Number of pages: 432
BBB Library: Psychology and Strengths
One day, Lori Gottlieb is a therapist who helps patients in her Los Angeles practice. The next, a crisis causes her world to come crashing down. Enter Wendell, the quirky but seasoned therapist in whose office she suddenly lands. With his balding head, cardigan, and khakis, he seems to have come straight from Therapist Central Casting. Yet he will turn out to be anything but.As Gottlieb explores the inner chambers of her patients' lives -- a self-absorbed Hollywood producer, a young newlywed diagnosed with a terminal illness, a senior citizen threatening to end her life on her birthday if nothing gets better, and a twenty-something who can't stop hooking up with the wrong guys -- she finds that the questions they are struggling with are the very ones she is now bringing to Wendell.With startling wisdom and humor, Gottlieb invites us into her world as both clinician and patient, examining the truths and fictions we tell ourselves and others as we teeter on the tightrope between love and desire, meaning and mortality, guilt and redemption, terror and courage, hope and change.
Throughout, the author puts a very human face on the delicate yet intensive process of psychotherapy while baring her own demons.Saturated with self-awareness and compassion, this is an irresistibly addictive tour of the human condition.
Lori Gottlieb’s “Maybe You Should Talk to Someone,” is an irresistibly candid and addicting memoir about psychotherapeutic practice as experienced by both the clinician and the patient.
Lori Gottlieb’s memoir is an ode to human connection painted humorously with stories from her and her patients’ lives. Its rather optimistic lens is contagious and stands as a pillar of hope, even if it stimulates minor issues of comparison.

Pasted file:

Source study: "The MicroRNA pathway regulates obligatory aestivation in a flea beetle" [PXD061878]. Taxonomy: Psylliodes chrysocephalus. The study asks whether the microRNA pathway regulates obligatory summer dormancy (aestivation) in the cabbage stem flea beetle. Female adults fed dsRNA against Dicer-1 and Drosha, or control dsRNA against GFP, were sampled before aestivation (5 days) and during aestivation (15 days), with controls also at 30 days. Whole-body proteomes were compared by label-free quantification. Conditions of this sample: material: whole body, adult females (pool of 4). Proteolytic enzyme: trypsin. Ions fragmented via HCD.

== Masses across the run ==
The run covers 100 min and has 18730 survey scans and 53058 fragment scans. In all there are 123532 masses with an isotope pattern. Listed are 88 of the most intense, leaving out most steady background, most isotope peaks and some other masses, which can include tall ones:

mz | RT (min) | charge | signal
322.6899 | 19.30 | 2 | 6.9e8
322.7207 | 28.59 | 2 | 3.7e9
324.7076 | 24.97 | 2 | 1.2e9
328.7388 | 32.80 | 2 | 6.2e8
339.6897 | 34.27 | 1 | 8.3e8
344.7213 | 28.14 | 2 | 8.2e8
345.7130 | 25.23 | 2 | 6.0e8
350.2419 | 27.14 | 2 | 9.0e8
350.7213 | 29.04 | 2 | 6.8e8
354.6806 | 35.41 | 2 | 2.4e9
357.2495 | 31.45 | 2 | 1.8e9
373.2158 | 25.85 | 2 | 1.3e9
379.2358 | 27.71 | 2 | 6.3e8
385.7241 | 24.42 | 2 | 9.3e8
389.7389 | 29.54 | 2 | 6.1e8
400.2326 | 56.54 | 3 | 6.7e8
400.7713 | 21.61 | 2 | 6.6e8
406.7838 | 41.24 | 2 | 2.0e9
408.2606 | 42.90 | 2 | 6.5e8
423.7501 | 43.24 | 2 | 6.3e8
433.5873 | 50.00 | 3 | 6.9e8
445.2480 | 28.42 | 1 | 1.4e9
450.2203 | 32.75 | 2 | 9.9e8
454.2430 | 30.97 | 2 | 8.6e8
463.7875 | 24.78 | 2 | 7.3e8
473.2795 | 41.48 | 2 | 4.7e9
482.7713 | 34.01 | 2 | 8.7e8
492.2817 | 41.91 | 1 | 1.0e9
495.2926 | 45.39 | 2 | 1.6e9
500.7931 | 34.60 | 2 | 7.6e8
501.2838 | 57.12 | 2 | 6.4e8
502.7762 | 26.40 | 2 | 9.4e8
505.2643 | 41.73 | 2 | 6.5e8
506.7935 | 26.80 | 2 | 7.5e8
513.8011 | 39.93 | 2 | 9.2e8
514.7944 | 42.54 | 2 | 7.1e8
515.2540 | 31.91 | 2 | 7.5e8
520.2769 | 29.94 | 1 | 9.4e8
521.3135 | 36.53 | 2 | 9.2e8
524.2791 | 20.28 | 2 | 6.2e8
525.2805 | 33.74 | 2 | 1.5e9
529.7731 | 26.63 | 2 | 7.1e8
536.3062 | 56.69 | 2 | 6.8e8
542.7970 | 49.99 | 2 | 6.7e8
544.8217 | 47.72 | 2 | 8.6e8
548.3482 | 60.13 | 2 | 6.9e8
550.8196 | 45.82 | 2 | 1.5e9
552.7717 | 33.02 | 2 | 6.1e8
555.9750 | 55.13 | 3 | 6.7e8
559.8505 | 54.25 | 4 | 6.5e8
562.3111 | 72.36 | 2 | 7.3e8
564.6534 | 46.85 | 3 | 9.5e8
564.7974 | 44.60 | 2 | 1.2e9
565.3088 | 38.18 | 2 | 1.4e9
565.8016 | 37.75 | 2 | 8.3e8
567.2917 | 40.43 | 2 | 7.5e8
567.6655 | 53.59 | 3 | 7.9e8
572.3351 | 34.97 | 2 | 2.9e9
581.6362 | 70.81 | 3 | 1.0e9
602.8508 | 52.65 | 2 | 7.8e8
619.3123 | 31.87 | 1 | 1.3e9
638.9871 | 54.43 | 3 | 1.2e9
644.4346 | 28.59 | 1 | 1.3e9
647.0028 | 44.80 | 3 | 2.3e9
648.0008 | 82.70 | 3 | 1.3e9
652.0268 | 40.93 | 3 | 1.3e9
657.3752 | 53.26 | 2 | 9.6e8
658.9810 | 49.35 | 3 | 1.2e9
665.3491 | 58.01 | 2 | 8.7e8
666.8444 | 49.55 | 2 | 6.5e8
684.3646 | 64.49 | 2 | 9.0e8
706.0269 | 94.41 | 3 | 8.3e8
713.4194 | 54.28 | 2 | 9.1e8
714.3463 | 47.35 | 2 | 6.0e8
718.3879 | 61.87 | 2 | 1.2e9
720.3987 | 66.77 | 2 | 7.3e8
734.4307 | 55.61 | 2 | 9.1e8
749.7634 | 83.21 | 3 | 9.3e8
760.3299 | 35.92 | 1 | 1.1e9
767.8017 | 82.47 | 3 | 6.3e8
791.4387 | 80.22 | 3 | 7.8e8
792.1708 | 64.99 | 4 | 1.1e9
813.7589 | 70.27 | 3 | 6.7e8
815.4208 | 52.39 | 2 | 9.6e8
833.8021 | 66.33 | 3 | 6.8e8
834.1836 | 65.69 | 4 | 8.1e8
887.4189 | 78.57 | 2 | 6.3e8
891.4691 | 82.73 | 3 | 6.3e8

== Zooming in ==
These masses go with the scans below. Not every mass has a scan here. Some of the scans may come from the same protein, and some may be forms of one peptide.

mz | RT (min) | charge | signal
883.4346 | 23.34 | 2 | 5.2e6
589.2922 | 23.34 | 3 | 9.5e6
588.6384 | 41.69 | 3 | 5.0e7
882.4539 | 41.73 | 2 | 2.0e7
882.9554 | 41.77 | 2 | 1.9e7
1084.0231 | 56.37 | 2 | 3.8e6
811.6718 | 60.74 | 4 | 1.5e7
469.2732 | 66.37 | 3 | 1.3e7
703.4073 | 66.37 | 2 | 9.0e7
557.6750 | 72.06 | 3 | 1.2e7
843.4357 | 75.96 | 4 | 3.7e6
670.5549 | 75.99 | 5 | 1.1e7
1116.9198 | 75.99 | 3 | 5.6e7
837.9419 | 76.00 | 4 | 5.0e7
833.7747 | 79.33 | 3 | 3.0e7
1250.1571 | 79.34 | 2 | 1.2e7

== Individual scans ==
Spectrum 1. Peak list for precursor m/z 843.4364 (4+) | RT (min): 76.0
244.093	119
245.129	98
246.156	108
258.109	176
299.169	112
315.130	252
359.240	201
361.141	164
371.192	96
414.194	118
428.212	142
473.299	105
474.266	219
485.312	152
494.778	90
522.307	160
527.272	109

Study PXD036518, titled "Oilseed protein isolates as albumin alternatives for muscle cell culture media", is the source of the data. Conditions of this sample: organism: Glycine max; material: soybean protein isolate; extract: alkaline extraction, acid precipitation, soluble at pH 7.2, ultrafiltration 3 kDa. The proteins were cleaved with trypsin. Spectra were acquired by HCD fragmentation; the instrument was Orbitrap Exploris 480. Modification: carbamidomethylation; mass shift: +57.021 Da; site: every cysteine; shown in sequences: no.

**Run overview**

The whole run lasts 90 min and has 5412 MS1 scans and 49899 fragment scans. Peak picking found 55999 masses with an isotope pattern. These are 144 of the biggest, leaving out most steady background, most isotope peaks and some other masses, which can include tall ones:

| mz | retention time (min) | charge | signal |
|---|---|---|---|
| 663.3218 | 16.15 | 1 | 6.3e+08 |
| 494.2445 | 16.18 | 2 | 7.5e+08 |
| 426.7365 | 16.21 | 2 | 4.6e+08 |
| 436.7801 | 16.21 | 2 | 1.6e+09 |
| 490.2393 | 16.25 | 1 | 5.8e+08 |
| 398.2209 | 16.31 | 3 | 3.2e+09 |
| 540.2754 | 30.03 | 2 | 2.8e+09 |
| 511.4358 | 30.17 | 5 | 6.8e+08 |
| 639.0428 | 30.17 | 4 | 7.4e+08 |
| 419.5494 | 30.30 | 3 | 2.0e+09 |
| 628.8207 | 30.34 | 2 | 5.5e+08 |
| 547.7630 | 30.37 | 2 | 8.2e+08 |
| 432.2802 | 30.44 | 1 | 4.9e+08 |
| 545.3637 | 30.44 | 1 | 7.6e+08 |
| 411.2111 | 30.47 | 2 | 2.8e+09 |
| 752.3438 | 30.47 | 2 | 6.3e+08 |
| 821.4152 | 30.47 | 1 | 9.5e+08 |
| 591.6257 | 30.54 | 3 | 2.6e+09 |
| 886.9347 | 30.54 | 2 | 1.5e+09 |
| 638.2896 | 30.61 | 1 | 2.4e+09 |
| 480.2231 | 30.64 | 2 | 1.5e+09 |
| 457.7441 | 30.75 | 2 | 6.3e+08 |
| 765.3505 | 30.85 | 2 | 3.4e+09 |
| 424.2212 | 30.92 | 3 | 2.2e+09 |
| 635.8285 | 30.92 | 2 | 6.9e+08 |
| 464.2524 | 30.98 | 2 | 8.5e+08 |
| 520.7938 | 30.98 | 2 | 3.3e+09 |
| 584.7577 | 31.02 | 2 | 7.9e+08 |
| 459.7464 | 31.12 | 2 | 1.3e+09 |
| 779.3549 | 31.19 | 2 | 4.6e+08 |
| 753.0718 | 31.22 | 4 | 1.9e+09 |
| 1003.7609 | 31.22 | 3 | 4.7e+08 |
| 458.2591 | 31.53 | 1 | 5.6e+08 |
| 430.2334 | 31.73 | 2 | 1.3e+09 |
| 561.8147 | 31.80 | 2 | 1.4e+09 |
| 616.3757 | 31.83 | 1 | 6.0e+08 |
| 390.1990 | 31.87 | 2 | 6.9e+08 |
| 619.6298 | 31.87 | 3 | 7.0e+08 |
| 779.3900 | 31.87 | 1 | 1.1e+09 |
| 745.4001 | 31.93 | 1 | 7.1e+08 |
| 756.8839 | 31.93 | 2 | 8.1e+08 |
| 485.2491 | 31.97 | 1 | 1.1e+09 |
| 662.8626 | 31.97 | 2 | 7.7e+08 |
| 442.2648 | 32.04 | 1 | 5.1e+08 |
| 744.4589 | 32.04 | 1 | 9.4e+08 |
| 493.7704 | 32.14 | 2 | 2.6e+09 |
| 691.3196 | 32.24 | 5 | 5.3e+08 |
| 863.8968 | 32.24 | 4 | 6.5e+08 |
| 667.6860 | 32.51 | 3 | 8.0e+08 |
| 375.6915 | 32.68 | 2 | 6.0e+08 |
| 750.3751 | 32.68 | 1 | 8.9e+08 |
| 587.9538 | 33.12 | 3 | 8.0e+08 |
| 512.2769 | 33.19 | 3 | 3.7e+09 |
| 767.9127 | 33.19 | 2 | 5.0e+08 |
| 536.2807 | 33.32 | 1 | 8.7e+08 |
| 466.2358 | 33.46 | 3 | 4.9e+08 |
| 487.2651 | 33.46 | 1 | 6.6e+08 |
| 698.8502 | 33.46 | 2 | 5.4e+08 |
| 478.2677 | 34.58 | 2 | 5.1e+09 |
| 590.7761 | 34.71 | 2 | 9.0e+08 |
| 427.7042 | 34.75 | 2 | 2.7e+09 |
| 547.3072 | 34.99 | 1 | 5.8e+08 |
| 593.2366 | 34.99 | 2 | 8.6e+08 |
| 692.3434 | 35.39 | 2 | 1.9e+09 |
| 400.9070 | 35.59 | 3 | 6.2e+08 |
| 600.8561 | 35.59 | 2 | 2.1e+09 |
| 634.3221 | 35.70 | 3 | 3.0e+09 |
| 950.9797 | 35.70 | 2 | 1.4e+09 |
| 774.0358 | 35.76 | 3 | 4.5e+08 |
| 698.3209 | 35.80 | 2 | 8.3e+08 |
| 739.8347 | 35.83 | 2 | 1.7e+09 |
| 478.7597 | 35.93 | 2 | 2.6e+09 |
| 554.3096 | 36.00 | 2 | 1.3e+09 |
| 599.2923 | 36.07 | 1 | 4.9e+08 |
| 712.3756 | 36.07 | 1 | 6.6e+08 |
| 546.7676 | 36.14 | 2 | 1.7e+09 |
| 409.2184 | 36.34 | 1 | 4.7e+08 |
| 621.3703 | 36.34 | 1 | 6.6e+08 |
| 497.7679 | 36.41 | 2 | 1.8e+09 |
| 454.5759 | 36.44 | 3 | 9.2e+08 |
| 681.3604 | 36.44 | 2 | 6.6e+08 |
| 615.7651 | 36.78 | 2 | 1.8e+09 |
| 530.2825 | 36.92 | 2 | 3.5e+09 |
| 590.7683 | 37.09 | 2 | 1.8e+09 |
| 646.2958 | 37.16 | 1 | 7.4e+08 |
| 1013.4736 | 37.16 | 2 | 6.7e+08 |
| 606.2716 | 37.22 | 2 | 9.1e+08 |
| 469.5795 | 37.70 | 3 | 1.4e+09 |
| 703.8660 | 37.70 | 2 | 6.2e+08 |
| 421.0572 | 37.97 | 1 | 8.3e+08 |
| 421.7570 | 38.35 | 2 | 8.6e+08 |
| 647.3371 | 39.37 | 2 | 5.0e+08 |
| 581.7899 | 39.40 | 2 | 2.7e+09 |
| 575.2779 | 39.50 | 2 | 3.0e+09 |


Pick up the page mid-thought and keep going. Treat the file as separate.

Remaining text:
We will show you how to indentify your strengths and weaknesses, how to capitalize on your personal strengths, how to pick the right roles that play to these strengths, how to amplify and invigorate them and make a real impression, and how to mold your job to your personality so that
What is new about how teenagers communicate through services such as Facebook, Twitter, and Instagram? Do social media affect the quality of teens’ lives? In this eye-opening book, youth culture and technology expert danah boyd uncovers some of the major myths regarding teens' use of social media. She explores tropes about
Wellbeing isn’t just about being happy, wealthy or successful. And it’s not limited to physical health and wellness. Wellbeing is all the things that are important to how we think about and experience our lives. It is about a combination of our love for what we do each day, the quality of
We can’t have change without loss, which is why so often people say they want change but nonetheless stay exactly the same.
We tend to think that the future happens later, but we're creating it in our minds every day. When the present falls apart, so does the future we had associated with it. And having the future taken away is the mother of all plot twists.
But part of getting to know yourself is to unknow yourself—to let go of the limiting stories you’ve told yourself about who you are so that you aren’t trapped by them, so you can live your life and not the story you’ve been telling yourself about your life.
Relationships in life don't really end, even if you never see the person again. Every person you've been close to lives on somewhere inside you. Your past lovers, your parents, your friends, people both alive and dead (symbolically or literally)--all of them evoke memories, conscious or not.
Between stimulus and response there is a space. In that space is our power to choose our response. In our response lies our growth and our freedom.
peace. it does not mean to be in a place where there is no noise, trouble, or hard work. it means to be in the midst of those things and still be calm in your heart.
You can have compassion without forgiving. There are many ways to move on, and pretending to feel a certain way isn’t one of them.